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Centre Of Gravity & Centre of Pressure
Transcript of Centre Of Gravity & Centre of Pressure
Center Of Pressure
The center-of-gravity (CG) is the point at which an aircraft would balance if it were possible to suspend it at that point.
It is the mass center of the aircraft, or the theoretical point at which the entire weight of the aircraft is assumed to be concentrated.
Its distance from the reference datum is determined by dividing the total moment by the total weight of the aircraft.
The center-of-gravity point affects the stability of the aircraft.
To ensure the aircraft is safe to fly, the center-of-gravity must fall within specified limits established by the manufacturer.
CG forward of forward limit
A forward CG may occur when a heavy pilot and passenger take off without baggage or proper ballast located aft of the rotor mast.
This situation becomes worse if the fuel tanks are located aft of the propellor because as fuel burns the weight located aft of the rotor mast becomes less.
CG aft of aft limit
Without proper ballast in the cockpit, exceeding the aft CG may occur when:
A lightweight pilot takes off solo with a full load of fuel located aft of the rotor mast.
A lightweight pilot takes off with maximum baggage allowed in a baggage compartment located aft of the rotor mast.
A lightweight pilot takes off with a combination of baggage and substantial fuel where both are aft of the rotor mast.
In fixed-wing aircraft, lateral balance is often much less critical than fore-aft balance, simply because most mass in the aircraft is located very close to its center.
An exception is fuel, which may be loaded into the wings, but since fuel loads are usually symmetrical about the axis of the aircraft, lateral balance is not usually affected.
The lateral center of gravity may become important if the fuel is not loaded evenly into tanks on both sides of the aircraft, or (in the case of small aircraft) when passengers are predominantly on one side of the aircraft (such as a pilot flying alone in a small aircraft).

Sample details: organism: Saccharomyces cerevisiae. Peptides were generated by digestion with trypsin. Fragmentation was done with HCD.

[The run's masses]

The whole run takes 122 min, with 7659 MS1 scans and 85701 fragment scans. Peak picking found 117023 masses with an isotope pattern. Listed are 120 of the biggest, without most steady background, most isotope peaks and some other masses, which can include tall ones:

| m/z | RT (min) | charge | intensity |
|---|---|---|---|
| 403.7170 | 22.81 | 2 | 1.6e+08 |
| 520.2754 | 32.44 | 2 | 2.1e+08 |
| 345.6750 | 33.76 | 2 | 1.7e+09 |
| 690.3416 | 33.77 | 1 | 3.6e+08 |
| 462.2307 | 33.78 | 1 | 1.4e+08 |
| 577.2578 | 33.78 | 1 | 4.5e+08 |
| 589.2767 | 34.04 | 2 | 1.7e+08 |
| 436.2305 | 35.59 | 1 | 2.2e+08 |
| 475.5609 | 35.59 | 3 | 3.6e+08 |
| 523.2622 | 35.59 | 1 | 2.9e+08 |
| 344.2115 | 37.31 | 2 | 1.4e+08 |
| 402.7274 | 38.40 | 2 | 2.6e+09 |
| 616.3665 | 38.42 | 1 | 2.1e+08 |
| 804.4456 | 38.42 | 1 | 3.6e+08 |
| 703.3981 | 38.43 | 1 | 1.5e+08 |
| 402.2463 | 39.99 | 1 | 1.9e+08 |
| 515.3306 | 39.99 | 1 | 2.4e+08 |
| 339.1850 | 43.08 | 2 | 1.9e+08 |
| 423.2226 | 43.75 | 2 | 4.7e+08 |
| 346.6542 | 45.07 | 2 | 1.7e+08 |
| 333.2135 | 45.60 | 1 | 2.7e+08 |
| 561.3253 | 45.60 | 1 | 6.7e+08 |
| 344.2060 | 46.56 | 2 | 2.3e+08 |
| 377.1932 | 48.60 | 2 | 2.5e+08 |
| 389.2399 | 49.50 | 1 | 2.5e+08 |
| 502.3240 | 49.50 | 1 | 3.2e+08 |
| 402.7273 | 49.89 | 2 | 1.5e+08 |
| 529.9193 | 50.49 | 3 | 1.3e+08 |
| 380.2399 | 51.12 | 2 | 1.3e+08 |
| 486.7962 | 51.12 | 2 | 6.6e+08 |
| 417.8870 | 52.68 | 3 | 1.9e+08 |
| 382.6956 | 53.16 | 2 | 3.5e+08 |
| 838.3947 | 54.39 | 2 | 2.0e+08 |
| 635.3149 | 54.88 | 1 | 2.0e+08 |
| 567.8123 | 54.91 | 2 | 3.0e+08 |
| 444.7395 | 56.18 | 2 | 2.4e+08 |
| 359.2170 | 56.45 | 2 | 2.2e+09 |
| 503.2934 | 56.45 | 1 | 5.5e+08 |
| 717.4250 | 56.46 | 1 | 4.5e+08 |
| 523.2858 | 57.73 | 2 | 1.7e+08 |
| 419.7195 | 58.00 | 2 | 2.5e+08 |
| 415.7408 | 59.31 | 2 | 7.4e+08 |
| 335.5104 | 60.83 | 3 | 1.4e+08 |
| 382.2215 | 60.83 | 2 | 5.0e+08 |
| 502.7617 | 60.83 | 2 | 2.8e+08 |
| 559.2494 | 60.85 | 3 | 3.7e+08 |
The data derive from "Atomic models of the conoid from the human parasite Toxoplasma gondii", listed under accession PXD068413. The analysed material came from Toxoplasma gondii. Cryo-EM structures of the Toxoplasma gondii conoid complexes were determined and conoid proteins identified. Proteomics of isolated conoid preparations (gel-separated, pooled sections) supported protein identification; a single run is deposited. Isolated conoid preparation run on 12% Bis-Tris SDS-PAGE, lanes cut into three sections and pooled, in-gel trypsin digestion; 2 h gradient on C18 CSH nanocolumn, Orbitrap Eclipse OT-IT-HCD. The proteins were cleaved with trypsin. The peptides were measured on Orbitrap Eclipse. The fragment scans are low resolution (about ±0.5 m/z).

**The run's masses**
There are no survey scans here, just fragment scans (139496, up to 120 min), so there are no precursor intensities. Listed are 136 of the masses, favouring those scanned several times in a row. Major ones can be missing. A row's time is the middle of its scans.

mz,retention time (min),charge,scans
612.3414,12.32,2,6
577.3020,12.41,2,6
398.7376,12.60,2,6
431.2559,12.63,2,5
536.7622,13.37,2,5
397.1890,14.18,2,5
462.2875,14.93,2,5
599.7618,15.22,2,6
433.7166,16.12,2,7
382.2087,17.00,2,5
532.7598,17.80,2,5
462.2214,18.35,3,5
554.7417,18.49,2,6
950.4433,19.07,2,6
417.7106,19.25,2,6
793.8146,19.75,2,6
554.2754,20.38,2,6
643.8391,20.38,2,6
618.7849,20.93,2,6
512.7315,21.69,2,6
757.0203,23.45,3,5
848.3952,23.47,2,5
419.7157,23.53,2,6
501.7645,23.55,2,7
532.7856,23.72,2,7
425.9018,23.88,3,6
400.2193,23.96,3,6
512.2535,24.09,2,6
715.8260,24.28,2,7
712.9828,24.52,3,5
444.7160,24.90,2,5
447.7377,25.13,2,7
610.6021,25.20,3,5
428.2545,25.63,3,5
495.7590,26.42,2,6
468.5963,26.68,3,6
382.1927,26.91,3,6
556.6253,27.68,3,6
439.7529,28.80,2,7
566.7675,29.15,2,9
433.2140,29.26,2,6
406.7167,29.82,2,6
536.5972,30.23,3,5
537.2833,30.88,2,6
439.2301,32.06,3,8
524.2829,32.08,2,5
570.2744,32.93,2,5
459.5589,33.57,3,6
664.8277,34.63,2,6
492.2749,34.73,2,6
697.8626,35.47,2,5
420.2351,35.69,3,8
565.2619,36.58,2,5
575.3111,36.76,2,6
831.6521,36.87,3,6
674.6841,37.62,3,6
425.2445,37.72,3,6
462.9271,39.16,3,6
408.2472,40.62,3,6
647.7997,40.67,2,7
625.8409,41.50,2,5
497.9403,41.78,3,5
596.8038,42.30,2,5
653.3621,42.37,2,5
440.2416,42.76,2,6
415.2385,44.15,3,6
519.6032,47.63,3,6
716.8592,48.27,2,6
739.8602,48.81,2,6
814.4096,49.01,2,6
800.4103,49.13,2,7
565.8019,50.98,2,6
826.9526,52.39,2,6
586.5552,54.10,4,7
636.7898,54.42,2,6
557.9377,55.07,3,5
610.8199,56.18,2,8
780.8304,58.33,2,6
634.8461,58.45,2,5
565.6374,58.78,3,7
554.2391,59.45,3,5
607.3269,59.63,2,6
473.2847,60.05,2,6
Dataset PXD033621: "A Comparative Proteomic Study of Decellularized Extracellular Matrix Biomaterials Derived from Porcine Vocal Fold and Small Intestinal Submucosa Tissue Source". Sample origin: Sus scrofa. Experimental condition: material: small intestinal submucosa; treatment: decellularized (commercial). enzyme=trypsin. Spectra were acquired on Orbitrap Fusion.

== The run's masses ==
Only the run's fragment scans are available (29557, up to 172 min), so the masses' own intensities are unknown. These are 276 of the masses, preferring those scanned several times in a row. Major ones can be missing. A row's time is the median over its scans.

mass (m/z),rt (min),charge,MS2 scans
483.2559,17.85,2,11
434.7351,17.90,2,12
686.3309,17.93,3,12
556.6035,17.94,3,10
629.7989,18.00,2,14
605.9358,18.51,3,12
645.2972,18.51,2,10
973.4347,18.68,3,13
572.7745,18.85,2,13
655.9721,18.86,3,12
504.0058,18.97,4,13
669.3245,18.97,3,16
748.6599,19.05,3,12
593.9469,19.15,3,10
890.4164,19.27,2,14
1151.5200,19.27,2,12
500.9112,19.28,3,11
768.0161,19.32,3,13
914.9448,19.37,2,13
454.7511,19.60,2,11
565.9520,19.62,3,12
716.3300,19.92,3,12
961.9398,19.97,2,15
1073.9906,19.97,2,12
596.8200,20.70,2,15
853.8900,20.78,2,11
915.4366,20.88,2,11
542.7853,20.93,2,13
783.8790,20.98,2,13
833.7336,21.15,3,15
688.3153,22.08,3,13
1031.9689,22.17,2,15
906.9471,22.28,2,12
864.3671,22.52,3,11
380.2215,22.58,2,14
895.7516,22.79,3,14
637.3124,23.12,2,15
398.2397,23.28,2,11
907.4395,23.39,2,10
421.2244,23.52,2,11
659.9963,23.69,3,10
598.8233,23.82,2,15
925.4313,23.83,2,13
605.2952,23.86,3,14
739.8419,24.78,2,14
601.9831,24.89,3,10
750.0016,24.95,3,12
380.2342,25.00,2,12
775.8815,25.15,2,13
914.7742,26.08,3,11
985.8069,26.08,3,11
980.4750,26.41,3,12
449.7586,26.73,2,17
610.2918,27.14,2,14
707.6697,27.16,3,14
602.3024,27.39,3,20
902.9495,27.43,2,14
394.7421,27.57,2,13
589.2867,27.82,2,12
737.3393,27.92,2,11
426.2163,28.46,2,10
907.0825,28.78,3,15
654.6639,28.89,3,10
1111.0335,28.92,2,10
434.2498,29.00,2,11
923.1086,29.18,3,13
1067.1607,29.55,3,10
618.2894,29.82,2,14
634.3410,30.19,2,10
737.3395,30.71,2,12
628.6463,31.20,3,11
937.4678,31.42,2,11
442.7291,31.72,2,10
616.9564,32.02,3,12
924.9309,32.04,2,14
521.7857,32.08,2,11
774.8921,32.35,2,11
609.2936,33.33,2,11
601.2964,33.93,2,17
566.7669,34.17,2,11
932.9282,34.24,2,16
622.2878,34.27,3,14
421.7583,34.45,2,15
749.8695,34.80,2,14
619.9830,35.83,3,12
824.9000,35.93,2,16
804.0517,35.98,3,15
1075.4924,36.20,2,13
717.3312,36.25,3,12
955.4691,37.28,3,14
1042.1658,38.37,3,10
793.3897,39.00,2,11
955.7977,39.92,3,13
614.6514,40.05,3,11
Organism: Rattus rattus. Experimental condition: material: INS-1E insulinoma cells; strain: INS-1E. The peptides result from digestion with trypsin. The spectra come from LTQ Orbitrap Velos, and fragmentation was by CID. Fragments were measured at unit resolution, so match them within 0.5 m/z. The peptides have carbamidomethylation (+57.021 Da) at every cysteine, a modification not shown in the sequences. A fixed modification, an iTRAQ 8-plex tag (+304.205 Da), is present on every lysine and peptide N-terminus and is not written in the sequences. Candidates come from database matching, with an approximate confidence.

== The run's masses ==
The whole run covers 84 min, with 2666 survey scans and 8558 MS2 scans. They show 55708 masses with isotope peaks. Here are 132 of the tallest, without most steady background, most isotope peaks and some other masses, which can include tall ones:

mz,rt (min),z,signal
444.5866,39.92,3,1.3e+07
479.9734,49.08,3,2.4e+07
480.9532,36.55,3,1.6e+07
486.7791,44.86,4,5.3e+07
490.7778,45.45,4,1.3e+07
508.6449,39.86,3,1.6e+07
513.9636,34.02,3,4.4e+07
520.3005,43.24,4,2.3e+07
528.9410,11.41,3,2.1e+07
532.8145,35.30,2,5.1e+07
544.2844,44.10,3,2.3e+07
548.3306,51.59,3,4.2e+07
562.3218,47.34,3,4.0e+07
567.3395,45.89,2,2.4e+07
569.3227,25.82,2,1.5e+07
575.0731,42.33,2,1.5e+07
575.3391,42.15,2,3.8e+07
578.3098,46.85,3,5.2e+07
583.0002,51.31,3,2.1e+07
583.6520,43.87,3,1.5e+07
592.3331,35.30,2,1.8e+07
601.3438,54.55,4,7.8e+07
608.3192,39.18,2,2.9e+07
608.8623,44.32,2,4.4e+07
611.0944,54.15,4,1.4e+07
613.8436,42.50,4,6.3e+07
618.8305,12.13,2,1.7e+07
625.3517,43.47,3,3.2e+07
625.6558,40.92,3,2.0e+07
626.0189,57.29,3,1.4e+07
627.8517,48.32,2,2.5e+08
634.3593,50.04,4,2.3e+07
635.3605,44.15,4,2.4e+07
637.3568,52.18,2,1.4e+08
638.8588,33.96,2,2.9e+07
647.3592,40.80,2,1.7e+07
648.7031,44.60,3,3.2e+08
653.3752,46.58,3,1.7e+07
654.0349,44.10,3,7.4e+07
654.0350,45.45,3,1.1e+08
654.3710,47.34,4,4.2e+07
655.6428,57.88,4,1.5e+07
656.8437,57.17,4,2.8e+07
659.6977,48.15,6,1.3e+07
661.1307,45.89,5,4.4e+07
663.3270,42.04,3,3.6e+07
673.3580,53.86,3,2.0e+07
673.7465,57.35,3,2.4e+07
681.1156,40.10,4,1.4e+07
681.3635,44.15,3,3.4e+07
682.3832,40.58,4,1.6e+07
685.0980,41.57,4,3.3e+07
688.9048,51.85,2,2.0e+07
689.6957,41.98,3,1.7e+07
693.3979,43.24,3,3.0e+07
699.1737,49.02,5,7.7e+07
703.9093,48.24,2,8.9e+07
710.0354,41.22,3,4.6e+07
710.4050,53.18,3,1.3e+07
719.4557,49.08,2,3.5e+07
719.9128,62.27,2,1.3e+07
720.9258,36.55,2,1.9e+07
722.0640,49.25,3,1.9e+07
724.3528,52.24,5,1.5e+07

Small lateral deviations of CG that are within limits may cause an annoying roll tendency that pilots must compensate for, but they are not dangerous as long as the CG remains within limits for the duration of the flight.
CG limits are specified longitudinal (forward and aft) and/or lateral (left and right) limits within which the aircraft's center of gravity must be located during flight.
The CG limits are indicated in the airplane flight manual.
The area between the limits is called the CG range of the aircraft.
The reference datum is a reference plane that allows accurate, and uniform, measurements to any point on the aircraft.
The location of the reference datum is established by the manufacturer and is defined in the aircraft flight manual.
The horizontal reference datum is an imaginary vertical plane or point, arbitrarily fixed somewhere along the longitudinal axis of the aircraft, from which all horizontal distances are measured for weight and balance purposes.
There is no fixed rule for its location, and it may be located forward of the nose of the aircraft.
The arm is the chordwise (fore-and-aft) distance from the datum to any point within the aircraft.
The moment is a measure of force that results from an object’s weight acting through an arc that is centered on the zero point of the reference datum distance.
Moment is also referred to as the tendency of an object to rotate or pivot about a point (the zero point of the datum, in this case).
The further an object is from this point, the greater the force it exerts.
Moment is calculated by multiplying the weight of an object by its arm.
Factors Of CG
Center of pressure
The center of pressure is the point on a body where the total sum of a pressure field acts, causing a force and no moment about that point.
The resultant force and center of pressure location produce equivalent force and moment on the body as the original pressure field.
The center of pressure of an aircraft is the point where all of the aerodynamic pressure field may be represented by a single force vector with no moment.
A similar idea is the aerodynamic center which is the point on an airfoil where the pitching moment produced by the aerodynamic forces is constant with angle of attack.
The aerodynamic center plays an important role in analysis of the longitudinal static stability of aircraft and other flying vehicles.
It is desirable that when the pitch angle and angle of attack of an aircraft are disturbed (by, for example turbulence) that the aircraft returns to its original trimmed pitch angle and angle of attack without a pilot or autopilot changing the control surface deflection.